If you thought one of the last people you’d be looking to as an example for how to run your social media accounts would be an ageing, muscle-bound professional wrestler, then you have most probably thought right.
Navigating the often tricky world of social media can require a deft appreciation of its many nuances in terms of meaning and etiquette. This can be doubly so in the 140-character per tweet hothouse that is Twitter, which is why we might spare just a little sympathy for the many troubles Terry Gene Bollea, better known as Hulk Hogan, has run into on the social media platform.
“Hulkster”, as his fans refer to him, has become a bit of a Twitter celebrity for all the wrong reasons. In fact, you could view his Twitter travails as a set of instructive examples on how not to use social media.
Judging by his long and successful career as a big star in the world of professional wrestling and his forays into movies and TV, Hulk Hogan appears to know his way around the entertainment business as well as the wrestling ring.
However, the skills he may have used to be successful in the old media world do not always necessarily translate to the digital media world of somewhere like Twitter.
Hogan’s most recent in a string of social media faux pas involved him retweeting a picture of British X Factor judge Cheryl Fernandez-Versini (formerly known as Cheryl Cole). A “fan” requested the retweet from Hogan under the ruse that the woman in the picture was the fan’s sister, who was suffering from HIV and was a massive fan of Hogan. The woman in the pic was actually Fernandez-Versini, who is not suffering from HIV.
In other words, a cruel piece of Twitter trolling.
Hogan has even been duped by Australian Twitter users. In September, just after the #Libspill that led to Malcolm Turnbull taking the prime ministership from Tony Abbott, Hogan was asked to tweet a message of support for the ousted PM:
“Yo Tony, keep ur head up, lean into the wind my brother, I know the deal,” Hogan tweeted, before he twigged to the fact he had once again been set up and deleted the tweet.
Before that episode, black English footballers had asked Hogan to retweet their sarcastic messages of support for him in the wake of a racism incident involving Hogan.
Of course, Hogan has become a big target for Twitter trolling following a scandal in which he was caught on a private sex tape using racist language. Enough said.
It doesn’t just take being caught using racist language on a sex tape to fall foul of social media pranksters and trolls. It comes with the territory on social media (especially Twitter) because as a user you are now open to interactions with all sorts of people, with all sorts of agendas – not all of them necessarily friendly to you.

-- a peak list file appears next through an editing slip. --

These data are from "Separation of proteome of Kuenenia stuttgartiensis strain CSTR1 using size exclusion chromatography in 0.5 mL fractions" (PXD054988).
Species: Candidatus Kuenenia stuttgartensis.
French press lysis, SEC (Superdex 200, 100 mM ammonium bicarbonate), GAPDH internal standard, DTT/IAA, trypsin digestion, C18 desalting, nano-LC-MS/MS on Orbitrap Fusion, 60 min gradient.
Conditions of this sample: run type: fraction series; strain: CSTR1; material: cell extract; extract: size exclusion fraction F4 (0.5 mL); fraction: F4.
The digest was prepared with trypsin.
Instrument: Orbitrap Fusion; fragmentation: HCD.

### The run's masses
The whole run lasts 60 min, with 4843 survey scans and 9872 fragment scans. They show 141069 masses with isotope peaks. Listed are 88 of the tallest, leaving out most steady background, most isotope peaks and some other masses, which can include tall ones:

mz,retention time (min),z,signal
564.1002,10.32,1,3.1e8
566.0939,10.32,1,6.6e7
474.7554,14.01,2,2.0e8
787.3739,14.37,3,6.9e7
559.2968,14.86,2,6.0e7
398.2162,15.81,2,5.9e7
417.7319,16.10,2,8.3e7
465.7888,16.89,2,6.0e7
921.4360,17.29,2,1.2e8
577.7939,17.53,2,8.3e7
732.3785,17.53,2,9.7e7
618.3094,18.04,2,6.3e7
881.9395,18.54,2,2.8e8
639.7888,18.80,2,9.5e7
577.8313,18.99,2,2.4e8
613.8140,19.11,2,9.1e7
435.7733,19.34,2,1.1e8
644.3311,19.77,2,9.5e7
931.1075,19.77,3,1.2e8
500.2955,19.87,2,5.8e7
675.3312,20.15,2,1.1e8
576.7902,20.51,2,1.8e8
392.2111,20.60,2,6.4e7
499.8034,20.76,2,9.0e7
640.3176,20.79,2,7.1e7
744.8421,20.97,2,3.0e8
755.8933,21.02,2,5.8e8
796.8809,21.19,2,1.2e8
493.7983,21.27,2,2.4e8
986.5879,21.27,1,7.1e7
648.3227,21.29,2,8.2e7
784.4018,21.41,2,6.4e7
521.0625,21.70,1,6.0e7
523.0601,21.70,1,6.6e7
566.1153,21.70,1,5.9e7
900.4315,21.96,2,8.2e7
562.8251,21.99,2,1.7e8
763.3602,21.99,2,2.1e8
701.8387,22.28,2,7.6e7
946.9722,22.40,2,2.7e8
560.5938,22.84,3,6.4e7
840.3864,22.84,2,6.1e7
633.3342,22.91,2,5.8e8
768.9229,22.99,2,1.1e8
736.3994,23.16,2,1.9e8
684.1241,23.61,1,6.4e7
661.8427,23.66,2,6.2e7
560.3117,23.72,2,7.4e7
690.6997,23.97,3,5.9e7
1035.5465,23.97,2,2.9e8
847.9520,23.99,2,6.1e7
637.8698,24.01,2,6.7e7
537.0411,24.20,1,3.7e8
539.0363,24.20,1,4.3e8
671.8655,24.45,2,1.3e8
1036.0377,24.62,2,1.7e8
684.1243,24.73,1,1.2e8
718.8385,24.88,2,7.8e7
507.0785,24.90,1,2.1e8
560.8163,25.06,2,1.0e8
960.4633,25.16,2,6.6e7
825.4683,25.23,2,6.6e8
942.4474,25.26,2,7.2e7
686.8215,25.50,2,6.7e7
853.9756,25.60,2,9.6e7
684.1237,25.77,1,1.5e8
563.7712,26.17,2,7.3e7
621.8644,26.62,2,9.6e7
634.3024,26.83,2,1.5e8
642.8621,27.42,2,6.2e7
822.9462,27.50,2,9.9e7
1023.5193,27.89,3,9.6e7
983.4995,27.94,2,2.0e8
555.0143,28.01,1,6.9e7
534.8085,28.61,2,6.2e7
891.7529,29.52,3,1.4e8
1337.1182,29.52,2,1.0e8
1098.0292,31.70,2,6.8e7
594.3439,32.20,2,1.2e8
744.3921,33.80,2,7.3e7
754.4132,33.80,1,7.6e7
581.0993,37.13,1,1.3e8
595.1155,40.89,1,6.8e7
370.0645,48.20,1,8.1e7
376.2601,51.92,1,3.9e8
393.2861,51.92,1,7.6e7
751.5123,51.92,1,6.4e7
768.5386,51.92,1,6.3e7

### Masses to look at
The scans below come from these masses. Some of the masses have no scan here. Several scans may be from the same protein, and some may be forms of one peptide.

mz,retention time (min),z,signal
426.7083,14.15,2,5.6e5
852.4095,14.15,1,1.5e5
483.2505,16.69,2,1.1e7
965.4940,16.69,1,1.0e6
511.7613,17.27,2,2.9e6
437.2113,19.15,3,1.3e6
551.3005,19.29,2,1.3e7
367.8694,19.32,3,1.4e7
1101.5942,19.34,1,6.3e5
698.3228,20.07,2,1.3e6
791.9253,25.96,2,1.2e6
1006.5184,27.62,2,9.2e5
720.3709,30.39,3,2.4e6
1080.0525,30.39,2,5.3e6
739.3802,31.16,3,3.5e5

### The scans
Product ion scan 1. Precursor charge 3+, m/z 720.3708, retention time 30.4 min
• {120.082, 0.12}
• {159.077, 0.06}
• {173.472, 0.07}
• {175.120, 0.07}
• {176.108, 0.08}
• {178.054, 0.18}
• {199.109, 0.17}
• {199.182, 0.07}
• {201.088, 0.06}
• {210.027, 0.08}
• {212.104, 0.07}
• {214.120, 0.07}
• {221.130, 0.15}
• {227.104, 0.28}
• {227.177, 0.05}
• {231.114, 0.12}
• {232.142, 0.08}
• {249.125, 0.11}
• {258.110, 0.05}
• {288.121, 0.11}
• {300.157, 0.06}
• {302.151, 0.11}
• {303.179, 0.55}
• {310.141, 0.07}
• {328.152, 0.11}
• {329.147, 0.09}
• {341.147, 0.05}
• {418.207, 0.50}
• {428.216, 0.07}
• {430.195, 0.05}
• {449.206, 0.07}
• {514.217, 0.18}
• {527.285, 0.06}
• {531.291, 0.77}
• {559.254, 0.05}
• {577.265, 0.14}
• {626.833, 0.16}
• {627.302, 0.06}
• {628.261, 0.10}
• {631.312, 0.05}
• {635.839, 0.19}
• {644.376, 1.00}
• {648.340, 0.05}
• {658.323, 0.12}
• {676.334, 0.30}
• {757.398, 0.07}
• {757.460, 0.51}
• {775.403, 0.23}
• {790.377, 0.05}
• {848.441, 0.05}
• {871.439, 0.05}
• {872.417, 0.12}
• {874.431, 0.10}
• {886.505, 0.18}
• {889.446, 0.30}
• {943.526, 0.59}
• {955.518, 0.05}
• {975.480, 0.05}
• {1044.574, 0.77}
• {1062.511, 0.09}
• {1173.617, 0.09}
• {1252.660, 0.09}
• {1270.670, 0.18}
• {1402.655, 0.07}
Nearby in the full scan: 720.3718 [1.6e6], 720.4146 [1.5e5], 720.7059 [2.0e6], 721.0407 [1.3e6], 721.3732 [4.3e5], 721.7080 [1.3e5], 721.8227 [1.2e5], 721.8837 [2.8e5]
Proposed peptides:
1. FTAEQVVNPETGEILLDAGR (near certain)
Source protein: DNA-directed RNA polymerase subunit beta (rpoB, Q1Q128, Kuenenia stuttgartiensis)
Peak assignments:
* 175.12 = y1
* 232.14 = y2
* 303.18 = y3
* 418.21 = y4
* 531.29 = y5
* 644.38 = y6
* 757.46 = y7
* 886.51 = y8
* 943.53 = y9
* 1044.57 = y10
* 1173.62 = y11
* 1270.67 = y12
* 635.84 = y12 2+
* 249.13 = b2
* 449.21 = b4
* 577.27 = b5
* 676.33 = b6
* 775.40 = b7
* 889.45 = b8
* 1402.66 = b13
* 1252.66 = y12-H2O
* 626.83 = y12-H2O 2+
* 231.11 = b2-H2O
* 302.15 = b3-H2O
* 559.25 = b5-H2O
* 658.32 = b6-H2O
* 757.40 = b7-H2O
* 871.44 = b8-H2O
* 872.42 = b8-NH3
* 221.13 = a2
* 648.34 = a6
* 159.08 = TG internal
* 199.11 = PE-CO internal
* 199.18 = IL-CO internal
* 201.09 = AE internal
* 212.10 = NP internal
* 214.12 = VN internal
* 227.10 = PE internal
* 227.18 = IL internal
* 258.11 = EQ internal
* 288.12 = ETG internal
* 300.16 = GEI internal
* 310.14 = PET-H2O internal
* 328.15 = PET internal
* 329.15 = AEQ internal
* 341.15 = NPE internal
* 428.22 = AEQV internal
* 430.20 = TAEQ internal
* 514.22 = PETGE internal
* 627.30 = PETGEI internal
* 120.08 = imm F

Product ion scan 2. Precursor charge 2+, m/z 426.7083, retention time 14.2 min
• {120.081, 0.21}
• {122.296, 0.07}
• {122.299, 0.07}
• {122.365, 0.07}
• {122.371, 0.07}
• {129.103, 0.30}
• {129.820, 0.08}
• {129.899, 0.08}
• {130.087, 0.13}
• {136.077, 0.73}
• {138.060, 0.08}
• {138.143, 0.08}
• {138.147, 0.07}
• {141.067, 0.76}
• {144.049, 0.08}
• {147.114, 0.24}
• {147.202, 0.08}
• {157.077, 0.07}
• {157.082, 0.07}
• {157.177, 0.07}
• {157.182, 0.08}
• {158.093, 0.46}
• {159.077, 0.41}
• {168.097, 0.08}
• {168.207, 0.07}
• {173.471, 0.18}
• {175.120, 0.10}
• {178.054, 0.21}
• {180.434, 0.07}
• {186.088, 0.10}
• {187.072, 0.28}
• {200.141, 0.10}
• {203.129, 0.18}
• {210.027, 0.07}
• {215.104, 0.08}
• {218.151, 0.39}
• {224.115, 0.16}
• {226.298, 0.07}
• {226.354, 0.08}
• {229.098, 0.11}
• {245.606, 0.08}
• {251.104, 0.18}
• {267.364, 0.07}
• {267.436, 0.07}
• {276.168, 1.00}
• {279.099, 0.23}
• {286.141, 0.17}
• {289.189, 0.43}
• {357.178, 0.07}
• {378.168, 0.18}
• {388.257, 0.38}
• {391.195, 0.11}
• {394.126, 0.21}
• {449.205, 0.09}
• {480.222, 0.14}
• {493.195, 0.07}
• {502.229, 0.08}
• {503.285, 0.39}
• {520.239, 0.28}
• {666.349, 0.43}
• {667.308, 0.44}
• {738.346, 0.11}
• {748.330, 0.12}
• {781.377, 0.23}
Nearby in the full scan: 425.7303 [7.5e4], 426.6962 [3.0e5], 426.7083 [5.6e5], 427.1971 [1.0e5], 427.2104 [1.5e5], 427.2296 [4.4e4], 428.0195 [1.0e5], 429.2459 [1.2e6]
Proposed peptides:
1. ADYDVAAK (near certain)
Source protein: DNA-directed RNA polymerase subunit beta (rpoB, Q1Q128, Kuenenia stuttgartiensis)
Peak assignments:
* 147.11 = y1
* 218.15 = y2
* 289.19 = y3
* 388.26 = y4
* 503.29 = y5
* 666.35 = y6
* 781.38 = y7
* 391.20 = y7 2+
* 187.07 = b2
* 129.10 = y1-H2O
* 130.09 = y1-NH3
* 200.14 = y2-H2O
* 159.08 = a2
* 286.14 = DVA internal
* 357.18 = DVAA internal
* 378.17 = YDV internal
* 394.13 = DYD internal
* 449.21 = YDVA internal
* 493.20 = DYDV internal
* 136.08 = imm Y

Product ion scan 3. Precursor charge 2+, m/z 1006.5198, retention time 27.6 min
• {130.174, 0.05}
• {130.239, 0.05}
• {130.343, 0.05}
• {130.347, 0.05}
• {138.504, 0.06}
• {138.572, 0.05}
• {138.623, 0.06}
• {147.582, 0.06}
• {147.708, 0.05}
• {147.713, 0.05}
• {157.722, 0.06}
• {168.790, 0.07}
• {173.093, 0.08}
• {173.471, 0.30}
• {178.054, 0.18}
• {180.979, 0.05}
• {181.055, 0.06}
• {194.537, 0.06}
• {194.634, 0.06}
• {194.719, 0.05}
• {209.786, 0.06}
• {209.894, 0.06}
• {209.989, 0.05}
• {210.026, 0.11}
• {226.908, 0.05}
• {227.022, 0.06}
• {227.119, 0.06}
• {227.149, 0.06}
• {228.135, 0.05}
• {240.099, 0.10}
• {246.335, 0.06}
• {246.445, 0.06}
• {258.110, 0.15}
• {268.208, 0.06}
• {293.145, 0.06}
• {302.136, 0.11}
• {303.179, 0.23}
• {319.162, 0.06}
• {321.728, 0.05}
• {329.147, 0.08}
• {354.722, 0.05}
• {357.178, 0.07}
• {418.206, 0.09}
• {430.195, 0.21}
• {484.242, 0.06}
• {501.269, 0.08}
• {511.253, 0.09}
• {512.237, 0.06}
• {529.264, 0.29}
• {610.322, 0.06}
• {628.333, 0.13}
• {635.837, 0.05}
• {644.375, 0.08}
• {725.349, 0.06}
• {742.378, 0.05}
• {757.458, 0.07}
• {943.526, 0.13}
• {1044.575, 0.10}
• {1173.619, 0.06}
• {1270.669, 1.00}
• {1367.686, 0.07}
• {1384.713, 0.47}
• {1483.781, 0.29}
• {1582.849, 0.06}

This is actually something that is very important to remember, whether you are promoting your personal brand or a business brand, because the temptation might be to approach social media as you would TV, radio or print – as a one-way form of communication.
Social media is vastly different to traditional media, not least in that it is far less formal in tone and far more interactive. In addition to this, the various social media networks (Facebook, Twitter, Pinterest, LinkedIn, etc) all have their own vernacular, tone and accepted codes of expression.
You have probably heard the Marshall McLuhan maxim, “The medium is the message.” As McLuhan goes on to say: “This is merely to say that the personal and social consequences of any medium – that is, of any extension of ourselves – result from the new scale that is introduced into our affairs by each extension of ourselves, or by any new technology.”
When McLuhan wrote this in 1964 he was obviously not talking about social media. But his words hold true for how we should think about social media as a medium which is “an extension of ourselves”, or our brand. And each medium, for example Twitter, demands the social media user becomes conversant with its language and norms in order to fit in and thrive in its version of society.
This might be seen as a daunting task for anyone stuck in the old media ways of thinking. But the reality for business leaders and brands in this day and age is that being digitally dumb and social media illiterate leaves you at the mercy of those who have mastered the medium and in danger of being sidelined from the conversation.
Fi Bendall is CEO of The Bendalls Group, a business that leads STRATEGY : ADVOCACY : MOBILE delivering the business acumen to drive effective positive results in a disruptive economy for the C-suite. Fi has recently won a Westpac/AFR 2015 100 Women of Influence award. See more at: http://www.bendalls.com.au/